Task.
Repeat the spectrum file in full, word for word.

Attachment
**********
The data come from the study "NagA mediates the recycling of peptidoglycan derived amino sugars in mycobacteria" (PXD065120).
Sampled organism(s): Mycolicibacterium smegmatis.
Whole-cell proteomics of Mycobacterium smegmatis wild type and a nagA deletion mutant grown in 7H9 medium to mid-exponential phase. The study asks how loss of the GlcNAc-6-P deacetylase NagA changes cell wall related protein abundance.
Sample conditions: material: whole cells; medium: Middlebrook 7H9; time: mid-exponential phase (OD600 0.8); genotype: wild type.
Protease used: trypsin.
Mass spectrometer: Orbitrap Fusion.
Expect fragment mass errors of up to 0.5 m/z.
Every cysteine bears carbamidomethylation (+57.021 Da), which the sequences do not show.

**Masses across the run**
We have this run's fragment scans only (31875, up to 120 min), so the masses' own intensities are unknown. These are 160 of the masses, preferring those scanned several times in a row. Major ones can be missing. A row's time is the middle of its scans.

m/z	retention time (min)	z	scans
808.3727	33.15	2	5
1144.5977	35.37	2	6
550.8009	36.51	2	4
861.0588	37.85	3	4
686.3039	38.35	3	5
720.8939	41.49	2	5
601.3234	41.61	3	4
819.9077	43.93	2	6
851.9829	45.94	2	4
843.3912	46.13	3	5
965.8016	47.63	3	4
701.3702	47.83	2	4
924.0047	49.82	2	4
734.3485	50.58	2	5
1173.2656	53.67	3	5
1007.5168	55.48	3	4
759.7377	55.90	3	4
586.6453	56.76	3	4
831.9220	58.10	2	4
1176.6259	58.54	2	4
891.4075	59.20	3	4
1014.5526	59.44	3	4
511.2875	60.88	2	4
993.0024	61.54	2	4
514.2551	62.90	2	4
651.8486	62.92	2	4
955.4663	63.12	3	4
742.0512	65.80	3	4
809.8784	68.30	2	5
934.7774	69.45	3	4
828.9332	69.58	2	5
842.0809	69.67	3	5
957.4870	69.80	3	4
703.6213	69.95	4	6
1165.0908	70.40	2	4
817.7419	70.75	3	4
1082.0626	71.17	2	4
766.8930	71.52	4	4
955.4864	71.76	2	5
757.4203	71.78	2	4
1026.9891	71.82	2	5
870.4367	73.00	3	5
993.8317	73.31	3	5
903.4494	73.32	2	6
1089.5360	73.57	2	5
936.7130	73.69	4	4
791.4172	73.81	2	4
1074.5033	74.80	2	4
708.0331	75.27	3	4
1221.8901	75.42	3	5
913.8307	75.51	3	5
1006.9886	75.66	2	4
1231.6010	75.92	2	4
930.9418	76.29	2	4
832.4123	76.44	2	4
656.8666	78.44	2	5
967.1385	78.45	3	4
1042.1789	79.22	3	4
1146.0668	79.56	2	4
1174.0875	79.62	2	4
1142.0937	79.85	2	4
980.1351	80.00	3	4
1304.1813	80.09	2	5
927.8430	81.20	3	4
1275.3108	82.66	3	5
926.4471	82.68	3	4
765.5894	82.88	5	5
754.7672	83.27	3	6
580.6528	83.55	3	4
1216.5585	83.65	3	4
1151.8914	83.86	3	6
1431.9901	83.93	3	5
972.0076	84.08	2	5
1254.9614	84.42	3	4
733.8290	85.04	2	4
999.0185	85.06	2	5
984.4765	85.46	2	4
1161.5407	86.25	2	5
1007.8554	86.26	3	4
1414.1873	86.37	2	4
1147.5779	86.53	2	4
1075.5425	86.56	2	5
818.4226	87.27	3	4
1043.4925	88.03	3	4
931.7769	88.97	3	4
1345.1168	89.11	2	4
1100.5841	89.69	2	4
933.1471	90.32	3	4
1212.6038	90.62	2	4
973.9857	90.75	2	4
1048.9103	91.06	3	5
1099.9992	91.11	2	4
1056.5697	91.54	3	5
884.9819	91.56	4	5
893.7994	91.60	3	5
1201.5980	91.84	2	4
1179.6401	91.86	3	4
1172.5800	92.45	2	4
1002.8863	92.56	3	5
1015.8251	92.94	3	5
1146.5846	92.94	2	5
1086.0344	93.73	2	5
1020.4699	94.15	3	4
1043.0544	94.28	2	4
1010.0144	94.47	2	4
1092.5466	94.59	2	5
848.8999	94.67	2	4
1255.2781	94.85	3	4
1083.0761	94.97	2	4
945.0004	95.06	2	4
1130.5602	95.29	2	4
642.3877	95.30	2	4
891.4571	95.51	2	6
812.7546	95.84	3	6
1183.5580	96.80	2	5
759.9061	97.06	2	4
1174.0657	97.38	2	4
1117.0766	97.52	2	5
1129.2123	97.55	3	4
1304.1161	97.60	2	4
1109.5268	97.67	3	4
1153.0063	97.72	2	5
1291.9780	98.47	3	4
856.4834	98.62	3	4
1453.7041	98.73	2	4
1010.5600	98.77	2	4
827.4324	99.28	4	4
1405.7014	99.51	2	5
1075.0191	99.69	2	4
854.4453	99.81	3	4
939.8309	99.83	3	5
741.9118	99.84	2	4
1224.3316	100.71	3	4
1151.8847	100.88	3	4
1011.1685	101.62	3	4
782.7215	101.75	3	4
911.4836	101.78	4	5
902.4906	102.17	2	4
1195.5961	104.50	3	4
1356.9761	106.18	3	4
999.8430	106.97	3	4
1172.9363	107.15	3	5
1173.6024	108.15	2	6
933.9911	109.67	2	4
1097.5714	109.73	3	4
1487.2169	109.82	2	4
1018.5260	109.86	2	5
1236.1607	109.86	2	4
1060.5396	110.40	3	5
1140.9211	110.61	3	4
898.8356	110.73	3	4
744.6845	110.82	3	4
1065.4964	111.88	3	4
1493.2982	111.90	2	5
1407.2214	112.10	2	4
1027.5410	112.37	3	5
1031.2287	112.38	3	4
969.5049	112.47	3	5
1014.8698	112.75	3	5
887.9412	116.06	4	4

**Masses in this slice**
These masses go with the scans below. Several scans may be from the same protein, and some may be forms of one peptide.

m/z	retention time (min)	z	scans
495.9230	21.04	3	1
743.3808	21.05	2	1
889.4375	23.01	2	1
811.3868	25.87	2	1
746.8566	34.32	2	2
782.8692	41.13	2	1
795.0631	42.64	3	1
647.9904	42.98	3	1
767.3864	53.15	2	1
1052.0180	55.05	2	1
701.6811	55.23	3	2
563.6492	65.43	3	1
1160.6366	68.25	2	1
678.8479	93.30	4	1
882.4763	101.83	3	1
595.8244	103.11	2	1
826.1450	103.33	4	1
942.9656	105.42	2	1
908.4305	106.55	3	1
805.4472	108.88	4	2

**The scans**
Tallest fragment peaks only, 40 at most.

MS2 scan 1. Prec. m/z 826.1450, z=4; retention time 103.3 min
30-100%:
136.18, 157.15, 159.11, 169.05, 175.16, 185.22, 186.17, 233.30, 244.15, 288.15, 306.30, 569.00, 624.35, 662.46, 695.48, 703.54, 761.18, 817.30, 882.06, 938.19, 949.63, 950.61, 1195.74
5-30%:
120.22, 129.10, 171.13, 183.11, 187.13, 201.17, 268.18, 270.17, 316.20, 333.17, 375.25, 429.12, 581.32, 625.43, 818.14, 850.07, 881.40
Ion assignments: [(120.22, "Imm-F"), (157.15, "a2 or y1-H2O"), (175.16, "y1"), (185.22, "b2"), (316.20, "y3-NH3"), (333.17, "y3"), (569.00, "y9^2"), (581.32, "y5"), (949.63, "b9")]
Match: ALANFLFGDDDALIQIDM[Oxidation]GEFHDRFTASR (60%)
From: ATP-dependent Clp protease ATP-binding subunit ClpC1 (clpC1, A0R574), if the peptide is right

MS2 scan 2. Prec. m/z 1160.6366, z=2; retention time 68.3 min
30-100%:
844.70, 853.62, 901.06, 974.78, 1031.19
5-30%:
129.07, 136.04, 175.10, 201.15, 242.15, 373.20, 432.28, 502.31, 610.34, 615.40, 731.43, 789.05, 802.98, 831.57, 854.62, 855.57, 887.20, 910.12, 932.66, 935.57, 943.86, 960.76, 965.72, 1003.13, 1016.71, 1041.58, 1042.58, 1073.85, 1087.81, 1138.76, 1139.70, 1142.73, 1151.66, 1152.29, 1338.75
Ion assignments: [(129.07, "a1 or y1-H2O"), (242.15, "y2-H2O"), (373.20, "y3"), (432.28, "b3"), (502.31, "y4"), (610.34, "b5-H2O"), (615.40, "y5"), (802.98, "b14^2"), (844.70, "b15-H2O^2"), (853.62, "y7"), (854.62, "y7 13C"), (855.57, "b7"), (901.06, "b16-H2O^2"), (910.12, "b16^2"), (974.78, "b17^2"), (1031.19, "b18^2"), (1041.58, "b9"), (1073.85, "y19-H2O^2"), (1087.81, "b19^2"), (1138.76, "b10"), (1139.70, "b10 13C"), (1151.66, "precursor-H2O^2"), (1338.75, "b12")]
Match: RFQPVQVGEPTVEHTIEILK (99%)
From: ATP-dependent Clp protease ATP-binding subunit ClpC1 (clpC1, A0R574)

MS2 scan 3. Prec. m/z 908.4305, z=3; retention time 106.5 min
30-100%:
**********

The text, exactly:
The data come from the study "NagA mediates the recycling of peptidoglycan derived amino sugars in mycobacteria" (PXD065120).
Sampled organism(s): Mycolicibacterium smegmatis.
Whole-cell proteomics of Mycobacterium smegmatis wild type and a nagA deletion mutant grown in 7H9 medium to mid-exponential phase. The study asks how loss of the GlcNAc-6-P deacetylase NagA changes cell wall related protein abundance.
Sample conditions: material: whole cells; medium: Middlebrook 7H9; time: mid-exponential phase (OD600 0.8); genotype: wild type.
Protease used: trypsin.
Mass spectrometer: Orbitrap Fusion.
Expect fragment mass errors of up to 0.5 m/z.
Every cysteine bears carbamidomethylation (+57.021 Da), which the sequences do not show.

**Masses across the run**
We have this run's fragment scans only (31875, up to 120 min), so the masses' own intensities are unknown. These are 160 of the masses, preferring those scanned several times in a row. Major ones can be missing. A row's time is the middle of its scans.

m/z	retention time (min)	z	scans
808.3727	33.15	2	5
1144.5977	35.37	2	6
550.8009	36.51	2	4
861.0588	37.85	3	4
686.3039	38.35	3	5
720.8939	41.49	2	5
601.3234	41.61	3	4
819.9077	43.93	2	6
851.9829	45.94	2	4
843.3912	46.13	3	5
965.8016	47.63	3	4
701.3702	47.83	2	4
924.0047	49.82	2	4
734.3485	50.58	2	5
1173.2656	53.67	3	5
1007.5168	55.48	3	4
759.7377	55.90	3	4
586.6453	56.76	3	4
831.9220	58.10	2	4
1176.6259	58.54	2	4
891.4075	59.20	3	4
1014.5526	59.44	3	4
511.2875	60.88	2	4
993.0024	61.54	2	4
514.2551	62.90	2	4
651.8486	62.92	2	4
955.4663	63.12	3	4
742.0512	65.80	3	4
809.8784	68.30	2	5
934.7774	69.45	3	4
828.9332	69.58	2	5
842.0809	69.67	3	5
957.4870	69.80	3	4
703.6213	69.95	4	6
1165.0908	70.40	2	4
817.7419	70.75	3	4
1082.0626	71.17	2	4
766.8930	71.52	4	4
955.4864	71.76	2	5
757.4203	71.78	2	4
1026.9891	71.82	2	5
870.4367	73.00	3	5
993.8317	73.31	3	5
903.4494	73.32	2	6
1089.5360	73.57	2	5
936.7130	73.69	4	4
791.4172	73.81	2	4
1074.5033	74.80	2	4
708.0331	75.27	3	4
1221.8901	75.42	3	5
913.8307	75.51	3	5
1006.9886	75.66	2	4
1231.6010	75.92	2	4
930.9418	76.29	2	4
832.4123	76.44	2	4
656.8666	78.44	2	5
967.1385	78.45	3	4
1042.1789	79.22	3	4
1146.0668	79.56	2	4
1174.0875	79.62	2	4
1142.0937	79.85	2	4
980.1351	80.00	3	4
1304.1813	80.09	2	5
927.8430	81.20	3	4
1275.3108	82.66	3	5
926.4471	82.68	3	4
765.5894	82.88	5	5
754.7672	83.27	3	6
580.6528	83.55	3	4
1216.5585	83.65	3	4
1151.8914	83.86	3	6
1431.9901	83.93	3	5
972.0076	84.08	2	5
1254.9614	84.42	3	4
733.8290	85.04	2	4
999.0185	85.06	2	5
984.4765	85.46	2	4
1161.5407	86.25	2	5
1007.8554	86.26	3	4
1414.1873	86.37	2	4
1147.5779	86.53	2	4
1075.5425	86.56	2	5
818.4226	87.27	3	4
1043.4925	88.03	3	4
931.7769	88.97	3	4
1345.1168	89.11	2	4
1100.5841	89.69	2	4
933.1471	90.32	3	4
1212.6038	90.62	2	4
973.9857	90.75	2	4
1048.9103	91.06	3	5
1099.9992	91.11	2	4
1056.5697	91.54	3	5
884.9819	91.56	4	5
893.7994	91.60	3	5
1201.5980	91.84	2	4
1179.6401	91.86	3	4
1172.5800	92.45	2	4
1002.8863	92.56	3	5
1015.8251	92.94	3	5
1146.5846	92.94	2	5
1086.0344	93.73	2	5
1020.4699	94.15	3	4
1043.0544	94.28	2	4
1010.0144	94.47	2	4
1092.5466	94.59	2	5
848.8999	94.67	2	4
1255.2781	94.85	3	4
1083.0761	94.97	2	4
945.0004	95.06	2	4
1130.5602	95.29	2	4
642.3877	95.30	2	4
891.4571	95.51	2	6
812.7546	95.84	3	6
1183.5580	96.80	2	5
759.9061	97.06	2	4
1174.0657	97.38	2	4
1117.0766	97.52	2	5
1129.2123	97.55	3	4
1304.1161	97.60	2	4
1109.5268	97.67	3	4
1153.0063	97.72	2	5
1291.9780	98.47	3	4
856.4834	98.62	3	4
1453.7041	98.73	2	4
1010.5600	98.77	2	4
827.4324	99.28	4	4
1405.7014	99.51	2	5
1075.0191	99.69	2	4
854.4453	99.81	3	4
939.8309	99.83	3	5
741.9118	99.84	2	4
1224.3316	100.71	3	4
1151.8847	100.88	3	4
1011.1685	101.62	3	4
782.7215	101.75	3	4
911.4836	101.78	4	5
902.4906	102.17	2	4
1195.5961	104.50	3	4
1356.9761	106.18	3	4
999.8430	106.97	3	4
1172.9363	107.15	3	5
1173.6024	108.15	2	6
933.9911	109.67	2	4
1097.5714	109.73	3	4
1487.2169	109.82	2	4
1018.5260	109.86	2	5
1236.1607	109.86	2	4
1060.5396	110.40	3	5
1140.9211	110.61	3	4
898.8356	110.73	3	4
744.6845	110.82	3	4
1065.4964	111.88	3	4
1493.2982	111.90	2	5
1407.2214	112.10	2	4
1027.5410	112.37	3	5
1031.2287	112.38	3	4
969.5049	112.47	3	5
1014.8698	112.75	3	5
887.9412	116.06	4	4

**Masses in this slice**
These masses go with the scans below. Several scans may be from the same protein, and some may be forms of one peptide.

m/z	retention time (min)	z	scans
495.9230	21.04	3	1
743.3808	21.05	2	1
889.4375	23.01	2	1
811.3868	25.87	2	1
746.8566	34.32	2	2
782.8692	41.13	2	1
795.0631	42.64	3	1
647.9904	42.98	3	1
767.3864	53.15	2	1
1052.0180	55.05	2	1
701.6811	55.23	3	2
563.6492	65.43	3	1
1160.6366	68.25	2	1
678.8479	93.30	4	1
882.4763	101.83	3	1
595.8244	103.11	2	1
826.1450	103.33	4	1
942.9656	105.42	2	1
908.4305	106.55	3	1
805.4472	108.88	4	2

**The scans**
Tallest fragment peaks only, 40 at most.

MS2 scan 1. Prec. m/z 826.1450, z=4; retention time 103.3 min
30-100%:
136.18, 157.15, 159.11, 169.05, 175.16, 185.22, 186.17, 233.30, 244.15, 288.15, 306.30, 569.00, 624.35, 662.46, 695.48, 703.54, 761.18, 817.30, 882.06, 938.19, 949.63, 950.61, 1195.74
5-30%:
120.22, 129.10, 171.13, 183.11, 187.13, 201.17, 268.18, 270.17, 316.20, 333.17, 375.25, 429.12, 581.32, 625.43, 818.14, 850.07, 881.40
Ion assignments: [(120.22, "Imm-F"), (157.15, "a2 or y1-H2O"), (175.16, "y1"), (185.22, "b2"), (316.20, "y3-NH3"), (333.17, "y3"), (569.00, "y9^2"), (581.32, "y5"), (949.63, "b9")]
Match: ALANFLFGDDDALIQIDM[Oxidation]GEFHDRFTASR (60%)
From: ATP-dependent Clp protease ATP-binding subunit ClpC1 (clpC1, A0R574), if the peptide is right

MS2 scan 2. Prec. m/z 1160.6366, z=2; retention time 68.3 min
30-100%:
844.70, 853.62, 901.06, 974.78, 1031.19
5-30%:
129.07, 136.04, 175.10, 201.15, 242.15, 373.20, 432.28, 502.31, 610.34, 615.40, 731.43, 789.05, 802.98, 831.57, 854.62, 855.57, 887.20, 910.12, 932.66, 935.57, 943.86, 960.76, 965.72, 1003.13, 1016.71, 1041.58, 1042.58, 1073.85, 1087.81, 1138.76, 1139.70, 1142.73, 1151.66, 1152.29, 1338.75
Ion assignments: [(129.07, "a1 or y1-H2O"), (242.15, "y2-H2O"), (373.20, "y3"), (432.28, "b3"), (502.31, "y4"), (610.34, "b5-H2O"), (615.40, "y5"), (802.98, "b14^2"), (844.70, "b15-H2O^2"), (853.62, "y7"), (854.62, "y7 13C"), (855.57, "b7"), (901.06, "b16-H2O^2"), (910.12, "b16^2"), (974.78, "b17^2"), (1031.19, "b18^2"), (1041.58, "b9"), (1073.85, "y19-H2O^2"), (1087.81, "b19^2"), (1138.76, "b10"), (1139.70, "b10 13C"), (1151.66, "precursor-H2O^2"), (1338.75, "b12")]
Match: RFQPVQVGEPTVEHTIEILK (99%)
From: ATP-dependent Clp protease ATP-binding subunit ClpC1 (clpC1, A0R574)

MS2 scan 3. Prec. m/z 908.4305, z=3; retention time 106.5 min
30-100%: